[Z LEAVES THE ROOM. KASS SIGHS]

KASS. Where was I- right. Um, skipping work.

[BEAT]

KASS. Skipping work in Hardizan can be dangerous.

Amelia knows she’s making a bad decision when she turns away from the path to her workplace and ducks into an alley. She looks at her pocket watch, reading 6:16am. She thinks to herself that she just has to make it until six. Just until six, when her job lets out, and she has had her day of freedom. And that’s all she needs. One day.

She goes to visit her family first. Her watch reads 6:49am when she knocks on the door and is greeted by her grandparents, who are too old to work in the factories. They are supported by the four other family members that live in their home. Amelia can’t help but feel guilty about her visit- she helps support them too, and losing her job might mean a few missed meals for them. She sits at their kitchen table anyway and has a proper breakfast as they discuss the new mail courier and Amelia’s soon to be born cousin. They don’t like the new mail courier as much, and they ask Amelia’s opinion on the names they have on a list for the baby- in Amelia’s family, it’s traditional for grandparents to name their grandchildren.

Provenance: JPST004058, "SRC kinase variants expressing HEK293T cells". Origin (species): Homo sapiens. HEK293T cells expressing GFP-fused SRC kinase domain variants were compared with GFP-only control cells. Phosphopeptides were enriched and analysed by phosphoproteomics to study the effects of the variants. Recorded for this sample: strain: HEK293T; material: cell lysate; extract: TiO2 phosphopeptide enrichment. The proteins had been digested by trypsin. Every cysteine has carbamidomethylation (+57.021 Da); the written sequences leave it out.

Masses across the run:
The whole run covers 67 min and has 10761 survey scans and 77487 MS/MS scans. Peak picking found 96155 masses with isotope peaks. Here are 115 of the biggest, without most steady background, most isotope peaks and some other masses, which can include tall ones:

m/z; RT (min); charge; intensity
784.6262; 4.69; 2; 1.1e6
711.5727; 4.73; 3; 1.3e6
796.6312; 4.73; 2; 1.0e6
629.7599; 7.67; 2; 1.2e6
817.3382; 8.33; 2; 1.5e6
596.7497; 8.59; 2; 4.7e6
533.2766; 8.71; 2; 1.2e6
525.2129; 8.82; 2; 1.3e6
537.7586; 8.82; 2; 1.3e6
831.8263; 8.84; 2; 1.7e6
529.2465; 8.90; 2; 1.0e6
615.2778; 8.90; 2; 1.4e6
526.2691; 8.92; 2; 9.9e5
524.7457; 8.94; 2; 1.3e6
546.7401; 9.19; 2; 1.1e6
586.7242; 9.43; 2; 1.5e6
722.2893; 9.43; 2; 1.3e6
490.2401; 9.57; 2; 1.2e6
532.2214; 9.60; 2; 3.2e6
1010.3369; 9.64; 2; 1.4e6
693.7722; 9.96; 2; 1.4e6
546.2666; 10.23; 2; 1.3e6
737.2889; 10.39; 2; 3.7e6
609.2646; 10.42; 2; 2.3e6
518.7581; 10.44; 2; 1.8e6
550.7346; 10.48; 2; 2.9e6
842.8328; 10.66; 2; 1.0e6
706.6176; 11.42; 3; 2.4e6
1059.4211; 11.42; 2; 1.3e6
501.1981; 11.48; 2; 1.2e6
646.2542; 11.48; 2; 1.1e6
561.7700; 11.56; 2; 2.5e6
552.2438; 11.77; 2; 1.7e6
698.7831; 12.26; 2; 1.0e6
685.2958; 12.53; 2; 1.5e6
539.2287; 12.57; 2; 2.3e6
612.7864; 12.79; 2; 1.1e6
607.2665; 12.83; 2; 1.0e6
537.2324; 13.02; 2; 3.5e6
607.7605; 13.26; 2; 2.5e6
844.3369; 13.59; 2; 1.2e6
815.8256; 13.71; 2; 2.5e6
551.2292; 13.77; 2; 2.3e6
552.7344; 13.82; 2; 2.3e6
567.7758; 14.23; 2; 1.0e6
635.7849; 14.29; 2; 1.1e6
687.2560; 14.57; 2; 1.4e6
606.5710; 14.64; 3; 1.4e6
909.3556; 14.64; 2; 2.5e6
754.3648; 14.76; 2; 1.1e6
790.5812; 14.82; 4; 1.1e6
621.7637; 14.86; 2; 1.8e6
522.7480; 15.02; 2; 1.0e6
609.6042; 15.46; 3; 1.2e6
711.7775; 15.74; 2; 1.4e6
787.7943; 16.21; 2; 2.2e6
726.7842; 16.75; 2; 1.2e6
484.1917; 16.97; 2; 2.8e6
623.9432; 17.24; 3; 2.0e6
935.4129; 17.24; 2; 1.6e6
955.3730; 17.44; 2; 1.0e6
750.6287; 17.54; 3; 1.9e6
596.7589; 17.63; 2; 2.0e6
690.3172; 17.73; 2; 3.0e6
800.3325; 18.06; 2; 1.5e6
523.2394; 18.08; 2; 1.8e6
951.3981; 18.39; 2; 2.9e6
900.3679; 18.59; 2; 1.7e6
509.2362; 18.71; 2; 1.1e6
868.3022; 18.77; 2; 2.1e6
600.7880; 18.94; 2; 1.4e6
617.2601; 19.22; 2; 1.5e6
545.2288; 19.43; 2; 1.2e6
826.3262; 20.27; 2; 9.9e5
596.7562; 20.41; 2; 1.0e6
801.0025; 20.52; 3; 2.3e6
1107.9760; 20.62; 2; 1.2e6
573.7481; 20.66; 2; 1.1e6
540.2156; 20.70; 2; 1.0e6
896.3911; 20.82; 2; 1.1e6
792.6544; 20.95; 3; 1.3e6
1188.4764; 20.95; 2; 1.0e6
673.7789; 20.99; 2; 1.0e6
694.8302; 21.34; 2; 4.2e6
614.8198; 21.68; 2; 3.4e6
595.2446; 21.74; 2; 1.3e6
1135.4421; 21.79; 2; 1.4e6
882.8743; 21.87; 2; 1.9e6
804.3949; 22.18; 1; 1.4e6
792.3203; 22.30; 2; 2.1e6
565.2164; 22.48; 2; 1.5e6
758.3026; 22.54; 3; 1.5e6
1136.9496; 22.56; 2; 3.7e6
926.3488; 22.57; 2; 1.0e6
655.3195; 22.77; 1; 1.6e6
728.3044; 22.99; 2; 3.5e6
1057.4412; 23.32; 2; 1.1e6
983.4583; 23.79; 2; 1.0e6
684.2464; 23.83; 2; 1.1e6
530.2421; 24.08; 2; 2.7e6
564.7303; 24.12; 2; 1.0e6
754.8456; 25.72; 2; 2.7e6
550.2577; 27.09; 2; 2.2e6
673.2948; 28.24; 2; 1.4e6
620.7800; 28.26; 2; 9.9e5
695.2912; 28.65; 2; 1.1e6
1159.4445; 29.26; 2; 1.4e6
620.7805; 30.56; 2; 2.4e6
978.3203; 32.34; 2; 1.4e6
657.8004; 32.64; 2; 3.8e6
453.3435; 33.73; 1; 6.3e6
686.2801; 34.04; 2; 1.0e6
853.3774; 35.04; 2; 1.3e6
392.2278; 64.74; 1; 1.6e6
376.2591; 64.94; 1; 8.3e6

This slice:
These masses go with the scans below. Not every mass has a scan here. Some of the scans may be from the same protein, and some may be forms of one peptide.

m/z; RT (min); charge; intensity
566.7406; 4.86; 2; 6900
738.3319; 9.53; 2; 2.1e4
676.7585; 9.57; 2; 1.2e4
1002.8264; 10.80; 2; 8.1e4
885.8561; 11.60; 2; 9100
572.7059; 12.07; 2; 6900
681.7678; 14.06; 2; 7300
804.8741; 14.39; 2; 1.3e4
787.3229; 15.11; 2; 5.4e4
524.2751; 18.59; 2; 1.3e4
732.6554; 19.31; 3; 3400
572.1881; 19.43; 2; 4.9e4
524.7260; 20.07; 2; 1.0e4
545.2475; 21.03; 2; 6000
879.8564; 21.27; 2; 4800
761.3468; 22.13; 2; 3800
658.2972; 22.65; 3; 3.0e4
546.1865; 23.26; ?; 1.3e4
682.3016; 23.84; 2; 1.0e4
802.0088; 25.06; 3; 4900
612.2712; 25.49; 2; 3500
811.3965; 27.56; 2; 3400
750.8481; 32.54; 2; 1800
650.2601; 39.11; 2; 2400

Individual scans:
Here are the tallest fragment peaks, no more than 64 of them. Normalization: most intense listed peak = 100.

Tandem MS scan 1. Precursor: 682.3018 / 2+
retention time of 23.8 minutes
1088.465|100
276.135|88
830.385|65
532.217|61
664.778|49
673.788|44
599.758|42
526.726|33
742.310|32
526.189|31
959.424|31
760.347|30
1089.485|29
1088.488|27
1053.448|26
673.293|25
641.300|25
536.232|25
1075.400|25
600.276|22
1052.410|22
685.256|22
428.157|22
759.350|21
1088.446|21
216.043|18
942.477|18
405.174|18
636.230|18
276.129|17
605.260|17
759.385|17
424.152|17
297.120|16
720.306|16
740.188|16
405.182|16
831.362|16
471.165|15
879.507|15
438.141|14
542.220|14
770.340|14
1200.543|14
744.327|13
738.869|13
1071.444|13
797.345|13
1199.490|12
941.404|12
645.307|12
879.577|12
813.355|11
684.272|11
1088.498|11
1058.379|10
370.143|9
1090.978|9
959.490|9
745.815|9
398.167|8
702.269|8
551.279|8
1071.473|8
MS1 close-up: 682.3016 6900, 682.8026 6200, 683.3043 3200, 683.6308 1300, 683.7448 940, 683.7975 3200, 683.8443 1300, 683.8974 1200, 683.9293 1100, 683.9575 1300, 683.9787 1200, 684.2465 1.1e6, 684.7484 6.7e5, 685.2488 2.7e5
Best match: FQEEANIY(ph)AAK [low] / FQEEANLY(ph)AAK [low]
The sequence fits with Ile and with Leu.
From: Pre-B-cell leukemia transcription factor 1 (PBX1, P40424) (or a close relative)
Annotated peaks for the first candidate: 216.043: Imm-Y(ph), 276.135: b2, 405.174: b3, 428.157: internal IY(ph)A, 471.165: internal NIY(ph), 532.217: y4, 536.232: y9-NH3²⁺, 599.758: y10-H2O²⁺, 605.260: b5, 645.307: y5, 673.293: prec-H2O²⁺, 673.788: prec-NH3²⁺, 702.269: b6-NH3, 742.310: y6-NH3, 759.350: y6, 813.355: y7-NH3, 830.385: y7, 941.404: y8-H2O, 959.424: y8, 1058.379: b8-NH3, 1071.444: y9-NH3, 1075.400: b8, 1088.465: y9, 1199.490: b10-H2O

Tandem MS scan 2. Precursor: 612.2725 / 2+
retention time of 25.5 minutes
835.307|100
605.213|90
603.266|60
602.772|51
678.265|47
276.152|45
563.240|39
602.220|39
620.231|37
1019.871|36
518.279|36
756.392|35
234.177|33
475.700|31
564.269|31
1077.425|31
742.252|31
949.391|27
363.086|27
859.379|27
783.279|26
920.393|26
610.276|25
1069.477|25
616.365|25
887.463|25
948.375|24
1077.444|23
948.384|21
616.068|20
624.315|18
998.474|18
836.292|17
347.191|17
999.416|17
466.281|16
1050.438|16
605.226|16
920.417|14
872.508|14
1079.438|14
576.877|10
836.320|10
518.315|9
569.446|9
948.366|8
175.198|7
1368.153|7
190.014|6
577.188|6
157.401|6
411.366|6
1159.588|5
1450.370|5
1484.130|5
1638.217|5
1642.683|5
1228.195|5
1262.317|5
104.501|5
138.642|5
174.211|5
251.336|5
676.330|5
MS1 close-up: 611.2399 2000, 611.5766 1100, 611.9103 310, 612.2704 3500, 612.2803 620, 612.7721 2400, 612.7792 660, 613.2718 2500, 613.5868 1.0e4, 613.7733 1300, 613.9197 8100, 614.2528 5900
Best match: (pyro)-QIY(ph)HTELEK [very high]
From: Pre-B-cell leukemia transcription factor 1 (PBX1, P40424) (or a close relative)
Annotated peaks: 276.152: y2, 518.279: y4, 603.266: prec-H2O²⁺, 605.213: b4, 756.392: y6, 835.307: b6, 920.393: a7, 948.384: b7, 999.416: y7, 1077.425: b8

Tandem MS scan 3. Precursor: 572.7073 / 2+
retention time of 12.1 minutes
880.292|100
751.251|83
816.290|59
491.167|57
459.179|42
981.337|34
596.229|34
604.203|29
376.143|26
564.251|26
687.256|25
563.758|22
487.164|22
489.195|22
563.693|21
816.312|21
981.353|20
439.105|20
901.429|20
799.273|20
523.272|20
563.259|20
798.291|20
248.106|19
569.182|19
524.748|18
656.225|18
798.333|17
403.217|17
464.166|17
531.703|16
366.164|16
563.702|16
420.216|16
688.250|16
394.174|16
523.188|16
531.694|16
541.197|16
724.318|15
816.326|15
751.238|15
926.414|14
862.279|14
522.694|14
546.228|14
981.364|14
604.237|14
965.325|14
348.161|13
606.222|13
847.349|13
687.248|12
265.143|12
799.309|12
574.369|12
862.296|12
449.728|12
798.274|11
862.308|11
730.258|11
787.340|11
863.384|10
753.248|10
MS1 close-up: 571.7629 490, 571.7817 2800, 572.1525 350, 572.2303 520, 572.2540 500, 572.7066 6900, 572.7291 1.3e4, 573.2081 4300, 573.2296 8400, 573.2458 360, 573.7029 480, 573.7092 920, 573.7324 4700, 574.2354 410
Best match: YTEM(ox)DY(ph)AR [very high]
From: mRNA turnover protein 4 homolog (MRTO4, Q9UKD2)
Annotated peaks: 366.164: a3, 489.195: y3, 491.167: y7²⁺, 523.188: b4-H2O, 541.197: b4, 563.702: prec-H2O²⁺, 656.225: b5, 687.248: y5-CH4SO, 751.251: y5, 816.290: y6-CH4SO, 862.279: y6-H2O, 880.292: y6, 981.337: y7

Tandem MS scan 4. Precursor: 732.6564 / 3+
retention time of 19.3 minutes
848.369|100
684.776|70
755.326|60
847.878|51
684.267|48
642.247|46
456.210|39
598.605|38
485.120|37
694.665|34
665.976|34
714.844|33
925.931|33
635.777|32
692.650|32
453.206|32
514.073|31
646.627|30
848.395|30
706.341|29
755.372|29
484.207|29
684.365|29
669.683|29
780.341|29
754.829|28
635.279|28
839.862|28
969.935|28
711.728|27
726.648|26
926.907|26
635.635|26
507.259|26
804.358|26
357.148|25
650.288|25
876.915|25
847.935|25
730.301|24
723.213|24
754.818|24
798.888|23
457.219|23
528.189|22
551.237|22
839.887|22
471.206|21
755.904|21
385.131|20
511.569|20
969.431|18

When she leaves, her pocket watch reads 9:32am and she pauses at the doorstep to figure out how much of the day is left. Amelia only made it halfway through first school before she dropped out to work,and math was never a strong suit of hers anyway. She gives up after a few minutes and starts walking.

[TRANSITION]

EXT. UPTOWN SINCLAIR, HARDIZAN

[COUR. MARKS MOTORCYCLE, A DOG BARKS.]

COURIER MARKS. Ah. Right.

[THEY GET OFF OF THEIR BIKE AND HEAD UP TO THIS HOUSE. THEY MAKE IT TO THE PORCH, THE DOG IS STILL BARKING WILDLY BUT THE CLINK OF A CHAIN CAN BE HEARD. COUR. MARKS SETS DOWN A PACKAGE AND RAPS ON THE DOOR, BEFORE QUICKLY WALKING AWAY. BEFORE THEY CAN GET BACK TO THEIR BIKE, HOWEVER, THE DOOR OPENS.]

OSWALD. Hey, Marks!